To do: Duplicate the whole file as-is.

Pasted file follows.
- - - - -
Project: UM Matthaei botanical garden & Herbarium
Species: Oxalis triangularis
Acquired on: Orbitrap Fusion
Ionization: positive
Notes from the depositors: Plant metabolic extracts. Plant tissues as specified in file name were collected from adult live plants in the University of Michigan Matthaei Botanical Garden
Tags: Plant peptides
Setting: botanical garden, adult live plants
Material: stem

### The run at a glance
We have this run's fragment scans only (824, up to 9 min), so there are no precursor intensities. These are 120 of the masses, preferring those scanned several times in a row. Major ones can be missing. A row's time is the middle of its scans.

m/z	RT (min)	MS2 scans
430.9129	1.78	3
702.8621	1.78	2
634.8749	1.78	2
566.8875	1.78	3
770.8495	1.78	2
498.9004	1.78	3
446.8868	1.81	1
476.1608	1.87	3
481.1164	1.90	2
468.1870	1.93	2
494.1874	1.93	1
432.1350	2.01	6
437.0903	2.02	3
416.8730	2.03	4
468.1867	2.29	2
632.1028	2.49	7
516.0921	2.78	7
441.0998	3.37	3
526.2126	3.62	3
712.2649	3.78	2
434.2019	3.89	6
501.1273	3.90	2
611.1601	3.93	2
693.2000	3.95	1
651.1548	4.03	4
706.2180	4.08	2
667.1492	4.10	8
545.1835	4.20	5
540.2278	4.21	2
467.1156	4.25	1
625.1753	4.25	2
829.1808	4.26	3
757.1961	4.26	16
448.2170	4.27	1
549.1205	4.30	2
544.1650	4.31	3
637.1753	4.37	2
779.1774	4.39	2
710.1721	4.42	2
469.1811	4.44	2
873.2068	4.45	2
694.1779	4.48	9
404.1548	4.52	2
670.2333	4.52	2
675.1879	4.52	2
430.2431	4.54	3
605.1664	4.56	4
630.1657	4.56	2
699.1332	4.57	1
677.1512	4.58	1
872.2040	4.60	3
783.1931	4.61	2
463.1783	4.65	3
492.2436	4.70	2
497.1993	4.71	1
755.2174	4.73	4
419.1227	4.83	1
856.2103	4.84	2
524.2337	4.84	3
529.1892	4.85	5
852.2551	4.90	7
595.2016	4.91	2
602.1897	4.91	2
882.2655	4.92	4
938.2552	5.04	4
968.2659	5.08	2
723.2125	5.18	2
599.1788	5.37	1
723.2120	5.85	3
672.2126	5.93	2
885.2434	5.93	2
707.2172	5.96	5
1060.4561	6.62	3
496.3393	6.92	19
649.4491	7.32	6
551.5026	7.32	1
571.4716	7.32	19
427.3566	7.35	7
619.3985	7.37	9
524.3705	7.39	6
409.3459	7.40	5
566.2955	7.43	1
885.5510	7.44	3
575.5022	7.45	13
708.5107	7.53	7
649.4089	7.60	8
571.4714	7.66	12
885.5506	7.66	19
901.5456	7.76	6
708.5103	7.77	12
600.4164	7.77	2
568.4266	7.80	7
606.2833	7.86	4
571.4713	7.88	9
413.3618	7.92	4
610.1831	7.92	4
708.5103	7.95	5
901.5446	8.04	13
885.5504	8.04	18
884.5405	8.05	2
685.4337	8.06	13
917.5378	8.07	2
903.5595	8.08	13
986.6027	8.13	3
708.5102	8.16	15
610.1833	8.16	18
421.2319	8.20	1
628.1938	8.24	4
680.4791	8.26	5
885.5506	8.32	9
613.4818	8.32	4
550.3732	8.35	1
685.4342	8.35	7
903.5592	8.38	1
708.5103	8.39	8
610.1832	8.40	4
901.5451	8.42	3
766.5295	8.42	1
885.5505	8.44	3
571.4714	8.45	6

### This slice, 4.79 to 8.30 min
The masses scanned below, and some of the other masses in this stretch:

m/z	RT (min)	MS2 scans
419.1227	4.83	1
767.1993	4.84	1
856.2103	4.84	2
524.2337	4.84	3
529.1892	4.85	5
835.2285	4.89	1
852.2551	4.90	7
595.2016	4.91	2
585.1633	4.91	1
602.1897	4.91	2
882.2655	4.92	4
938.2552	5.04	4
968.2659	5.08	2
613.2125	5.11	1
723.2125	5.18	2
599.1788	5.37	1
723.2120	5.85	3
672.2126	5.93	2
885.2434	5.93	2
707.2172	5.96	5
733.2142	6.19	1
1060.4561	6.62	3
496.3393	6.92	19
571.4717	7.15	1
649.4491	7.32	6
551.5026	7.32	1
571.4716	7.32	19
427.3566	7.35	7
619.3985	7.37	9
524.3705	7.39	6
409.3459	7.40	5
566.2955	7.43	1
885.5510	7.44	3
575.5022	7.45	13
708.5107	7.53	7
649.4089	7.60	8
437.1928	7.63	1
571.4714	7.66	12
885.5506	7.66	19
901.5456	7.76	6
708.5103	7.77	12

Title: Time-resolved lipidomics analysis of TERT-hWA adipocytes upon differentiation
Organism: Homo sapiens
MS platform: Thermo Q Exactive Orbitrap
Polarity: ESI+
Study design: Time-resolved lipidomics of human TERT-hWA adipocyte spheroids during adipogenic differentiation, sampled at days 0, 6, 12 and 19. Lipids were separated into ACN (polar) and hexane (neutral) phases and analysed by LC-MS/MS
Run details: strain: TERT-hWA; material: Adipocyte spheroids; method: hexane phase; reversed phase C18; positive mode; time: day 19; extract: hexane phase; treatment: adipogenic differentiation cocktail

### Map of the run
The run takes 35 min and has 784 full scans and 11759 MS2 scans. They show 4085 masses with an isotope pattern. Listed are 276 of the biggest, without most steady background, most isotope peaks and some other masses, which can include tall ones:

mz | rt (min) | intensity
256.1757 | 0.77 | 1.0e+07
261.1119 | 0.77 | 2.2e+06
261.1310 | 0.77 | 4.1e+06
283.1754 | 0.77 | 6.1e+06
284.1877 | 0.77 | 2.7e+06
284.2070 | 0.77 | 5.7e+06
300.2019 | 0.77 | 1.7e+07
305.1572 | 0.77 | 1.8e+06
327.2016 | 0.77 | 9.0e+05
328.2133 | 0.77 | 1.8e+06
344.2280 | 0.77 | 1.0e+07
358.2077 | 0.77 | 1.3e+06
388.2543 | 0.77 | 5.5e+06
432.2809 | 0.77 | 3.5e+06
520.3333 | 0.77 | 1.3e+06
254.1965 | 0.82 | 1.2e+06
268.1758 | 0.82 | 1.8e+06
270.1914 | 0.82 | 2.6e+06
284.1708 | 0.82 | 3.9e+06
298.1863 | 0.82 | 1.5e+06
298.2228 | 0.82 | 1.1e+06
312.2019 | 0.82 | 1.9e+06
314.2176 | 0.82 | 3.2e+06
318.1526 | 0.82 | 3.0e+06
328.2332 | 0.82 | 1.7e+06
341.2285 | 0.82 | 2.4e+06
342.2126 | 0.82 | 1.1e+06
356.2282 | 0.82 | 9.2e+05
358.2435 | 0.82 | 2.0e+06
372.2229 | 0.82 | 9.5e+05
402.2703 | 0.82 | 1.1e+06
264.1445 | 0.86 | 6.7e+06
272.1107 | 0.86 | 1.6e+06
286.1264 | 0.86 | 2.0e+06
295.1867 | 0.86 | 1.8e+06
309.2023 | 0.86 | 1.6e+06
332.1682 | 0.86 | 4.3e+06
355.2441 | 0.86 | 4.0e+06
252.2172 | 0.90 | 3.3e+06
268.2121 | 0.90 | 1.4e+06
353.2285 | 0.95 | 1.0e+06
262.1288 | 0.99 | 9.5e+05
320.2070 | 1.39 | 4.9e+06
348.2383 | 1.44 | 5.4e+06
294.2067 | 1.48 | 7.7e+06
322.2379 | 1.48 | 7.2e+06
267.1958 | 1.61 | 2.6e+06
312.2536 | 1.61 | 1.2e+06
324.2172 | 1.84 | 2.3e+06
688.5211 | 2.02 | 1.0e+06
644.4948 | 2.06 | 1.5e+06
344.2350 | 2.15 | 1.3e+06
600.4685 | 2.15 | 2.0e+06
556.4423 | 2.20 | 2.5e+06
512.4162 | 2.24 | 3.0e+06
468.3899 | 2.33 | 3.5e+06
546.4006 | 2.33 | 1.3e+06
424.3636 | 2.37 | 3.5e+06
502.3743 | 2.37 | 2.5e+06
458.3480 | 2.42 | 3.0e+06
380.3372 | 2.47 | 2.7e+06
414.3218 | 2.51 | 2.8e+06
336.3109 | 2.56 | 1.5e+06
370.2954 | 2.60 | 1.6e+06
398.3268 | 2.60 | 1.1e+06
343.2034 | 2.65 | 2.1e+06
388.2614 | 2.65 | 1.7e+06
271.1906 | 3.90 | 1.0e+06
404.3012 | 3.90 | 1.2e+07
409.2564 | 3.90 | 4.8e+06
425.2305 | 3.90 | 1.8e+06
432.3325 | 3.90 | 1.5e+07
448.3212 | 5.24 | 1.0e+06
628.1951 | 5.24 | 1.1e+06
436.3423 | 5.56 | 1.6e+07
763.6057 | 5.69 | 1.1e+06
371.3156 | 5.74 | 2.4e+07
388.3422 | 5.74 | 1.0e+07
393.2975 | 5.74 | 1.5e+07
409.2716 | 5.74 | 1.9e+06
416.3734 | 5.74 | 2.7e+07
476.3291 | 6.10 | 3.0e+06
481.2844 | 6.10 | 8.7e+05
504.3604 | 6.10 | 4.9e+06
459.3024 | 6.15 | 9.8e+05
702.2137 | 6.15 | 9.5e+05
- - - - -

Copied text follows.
Project: UM Matthaei botanical garden & Herbarium
Species: Oxalis triangularis
Acquired on: Orbitrap Fusion
Ionization: positive
Notes from the depositors: Plant metabolic extracts. Plant tissues as specified in file name were collected from adult live plants in the University of Michigan Matthaei Botanical Garden
Tags: Plant peptides
Setting: botanical garden, adult live plants
Material: stem

### The run at a glance
We have this run's fragment scans only (824, up to 9 min), so there are no precursor intensities. These are 120 of the masses, preferring those scanned several times in a row. Major ones can be missing. A row's time is the middle of its scans.

m/z	RT (min)	MS2 scans
430.9129	1.78	3
702.8621	1.78	2
634.8749	1.78	2
566.8875	1.78	3
770.8495	1.78	2
498.9004	1.78	3
446.8868	1.81	1
476.1608	1.87	3
481.1164	1.90	2
468.1870	1.93	2
494.1874	1.93	1
432.1350	2.01	6
437.0903	2.02	3
416.8730	2.03	4
468.1867	2.29	2
632.1028	2.49	7
516.0921	2.78	7
441.0998	3.37	3
526.2126	3.62	3
712.2649	3.78	2
434.2019	3.89	6
501.1273	3.90	2
611.1601	3.93	2
693.2000	3.95	1
651.1548	4.03	4
706.2180	4.08	2
667.1492	4.10	8
545.1835	4.20	5
540.2278	4.21	2
467.1156	4.25	1
625.1753	4.25	2
829.1808	4.26	3
757.1961	4.26	16
448.2170	4.27	1
549.1205	4.30	2
544.1650	4.31	3
637.1753	4.37	2
779.1774	4.39	2
710.1721	4.42	2
469.1811	4.44	2
873.2068	4.45	2
694.1779	4.48	9
404.1548	4.52	2
670.2333	4.52	2
675.1879	4.52	2
430.2431	4.54	3
605.1664	4.56	4
630.1657	4.56	2
699.1332	4.57	1
677.1512	4.58	1
872.2040	4.60	3
783.1931	4.61	2
463.1783	4.65	3
492.2436	4.70	2
497.1993	4.71	1
755.2174	4.73	4
419.1227	4.83	1
856.2103	4.84	2
524.2337	4.84	3
529.1892	4.85	5
852.2551	4.90	7
595.2016	4.91	2
602.1897	4.91	2
882.2655	4.92	4
938.2552	5.04	4
968.2659	5.08	2
723.2125	5.18	2
599.1788	5.37	1
723.2120	5.85	3
672.2126	5.93	2
885.2434	5.93	2
707.2172	5.96	5
1060.4561	6.62	3
496.3393	6.92	19
649.4491	7.32	6
551.5026	7.32	1
571.4716	7.32	19
427.3566	7.35	7
619.3985	7.37	9
524.3705	7.39	6
409.3459	7.40	5
566.2955	7.43	1
885.5510	7.44	3
575.5022	7.45	13
708.5107	7.53	7
649.4089	7.60	8
571.4714	7.66	12
885.5506	7.66	19
901.5456	7.76	6
708.5103	7.77	12
600.4164	7.77	2
568.4266	7.80	7
606.2833	7.86	4
571.4713	7.88	9
413.3618	7.92	4
610.1831	7.92	4
708.5103	7.95	5
901.5446	8.04	13
885.5504	8.04	18
884.5405	8.05	2
685.4337	8.06	13
917.5378	8.07	2
903.5595	8.08	13
986.6027	8.13	3
708.5102	8.16	15
610.1833	8.16	18
421.2319	8.20	1
628.1938	8.24	4
680.4791	8.26	5
885.5506	8.32	9
613.4818	8.32	4
550.3732	8.35	1
685.4342	8.35	7
903.5592	8.38	1
708.5103	8.39	8
610.1832	8.40	4
901.5451	8.42	3
766.5295	8.42	1
885.5505	8.44	3
571.4714	8.45	6

### This slice, 4.79 to 8.30 min
The masses scanned below, and some of the other masses in this stretch:

m/z	RT (min)	MS2 scans
419.1227	4.83	1
767.1993	4.84	1
856.2103	4.84	2
524.2337	4.84	3
529.1892	4.85	5
835.2285	4.89	1
852.2551	4.90	7
595.2016	4.91	2
585.1633	4.91	1
602.1897	4.91	2
882.2655	4.92	4
938.2552	5.04	4
968.2659	5.08	2
613.2125	5.11	1
723.2125	5.18	2
599.1788	5.37	1
723.2120	5.85	3
672.2126	5.93	2
885.2434	5.93	2
707.2172	5.96	5
733.2142	6.19	1
1060.4561	6.62	3
496.3393	6.92	19
571.4717	7.15	1
649.4491	7.32	6
551.5026	7.32	1
571.4716	7.32	19
427.3566	7.35	7
619.3985	7.37	9
524.3705	7.39	6
409.3459	7.40	5
566.2955	7.43	1
885.5510	7.44	3
575.5022	7.45	13
708.5107	7.53	7
649.4089	7.60	8
437.1928	7.63	1
571.4714	7.66	12
885.5506	7.66	19
901.5456	7.76	6
708.5103	7.77	12

Title: Time-resolved lipidomics analysis of TERT-hWA adipocytes upon differentiation
Organism: Homo sapiens
MS platform: Thermo Q Exactive Orbitrap
Polarity: ESI+
Study design: Time-resolved lipidomics of human TERT-hWA adipocyte spheroids during adipogenic differentiation, sampled at days 0, 6, 12 and 19. Lipids were separated into ACN (polar) and hexane (neutral) phases and analysed by LC-MS/MS
Run details: strain: TERT-hWA; material: Adipocyte spheroids; method: hexane phase; reversed phase C18; positive mode; time: day 19; extract: hexane phase; treatment: adipogenic differentiation cocktail

### Map of the run
The run takes 35 min and has 784 full scans and 11759 MS2 scans. They show 4085 masses with an isotope pattern. Listed are 276 of the biggest, without most steady background, most isotope peaks and some other masses, which can include tall ones:

mz | rt (min) | intensity
256.1757 | 0.77 | 1.0e+07
261.1119 | 0.77 | 2.2e+06
261.1310 | 0.77 | 4.1e+06
283.1754 | 0.77 | 6.1e+06
284.1877 | 0.77 | 2.7e+06
284.2070 | 0.77 | 5.7e+06
300.2019 | 0.77 | 1.7e+07
305.1572 | 0.77 | 1.8e+06
327.2016 | 0.77 | 9.0e+05
328.2133 | 0.77 | 1.8e+06
344.2280 | 0.77 | 1.0e+07
358.2077 | 0.77 | 1.3e+06
388.2543 | 0.77 | 5.5e+06
432.2809 | 0.77 | 3.5e+06
520.3333 | 0.77 | 1.3e+06
254.1965 | 0.82 | 1.2e+06
268.1758 | 0.82 | 1.8e+06
270.1914 | 0.82 | 2.6e+06
284.1708 | 0.82 | 3.9e+06
298.1863 | 0.82 | 1.5e+06
298.2228 | 0.82 | 1.1e+06
312.2019 | 0.82 | 1.9e+06
314.2176 | 0.82 | 3.2e+06
318.1526 | 0.82 | 3.0e+06
328.2332 | 0.82 | 1.7e+06
341.2285 | 0.82 | 2.4e+06
342.2126 | 0.82 | 1.1e+06
356.2282 | 0.82 | 9.2e+05
358.2435 | 0.82 | 2.0e+06
372.2229 | 0.82 | 9.5e+05
402.2703 | 0.82 | 1.1e+06
264.1445 | 0.86 | 6.7e+06
272.1107 | 0.86 | 1.6e+06
286.1264 | 0.86 | 2.0e+06
295.1867 | 0.86 | 1.8e+06
309.2023 | 0.86 | 1.6e+06
332.1682 | 0.86 | 4.3e+06
355.2441 | 0.86 | 4.0e+06
252.2172 | 0.90 | 3.3e+06
268.2121 | 0.90 | 1.4e+06
353.2285 | 0.95 | 1.0e+06
262.1288 | 0.99 | 9.5e+05
320.2070 | 1.39 | 4.9e+06
348.2383 | 1.44 | 5.4e+06
294.2067 | 1.48 | 7.7e+06
322.2379 | 1.48 | 7.2e+06
267.1958 | 1.61 | 2.6e+06
312.2536 | 1.61 | 1.2e+06
324.2172 | 1.84 | 2.3e+06
688.5211 | 2.02 | 1.0e+06
644.4948 | 2.06 | 1.5e+06
344.2350 | 2.15 | 1.3e+06
600.4685 | 2.15 | 2.0e+06
556.4423 | 2.20 | 2.5e+06
512.4162 | 2.24 | 3.0e+06
468.3899 | 2.33 | 3.5e+06
546.4006 | 2.33 | 1.3e+06
424.3636 | 2.37 | 3.5e+06
502.3743 | 2.37 | 2.5e+06
458.3480 | 2.42 | 3.0e+06
380.3372 | 2.47 | 2.7e+06
414.3218 | 2.51 | 2.8e+06
336.3109 | 2.56 | 1.5e+06
370.2954 | 2.60 | 1.6e+06
398.3268 | 2.60 | 1.1e+06
343.2034 | 2.65 | 2.1e+06
388.2614 | 2.65 | 1.7e+06
271.1906 | 3.90 | 1.0e+06
404.3012 | 3.90 | 1.2e+07
409.2564 | 3.90 | 4.8e+06
425.2305 | 3.90 | 1.8e+06
432.3325 | 3.90 | 1.5e+07
448.3212 | 5.24 | 1.0e+06
628.1951 | 5.24 | 1.1e+06
436.3423 | 5.56 | 1.6e+07
763.6057 | 5.69 | 1.1e+06
371.3156 | 5.74 | 2.4e+07
388.3422 | 5.74 | 1.0e+07
393.2975 | 5.74 | 1.5e+07
409.2716 | 5.74 | 1.9e+06
416.3734 | 5.74 | 2.7e+07
476.3291 | 6.10 | 3.0e+06
481.2844 | 6.10 | 8.7e+05
504.3604 | 6.10 | 4.9e+06
459.3024 | 6.15 | 9.8e+05
702.2137 | 6.15 | 9.5e+05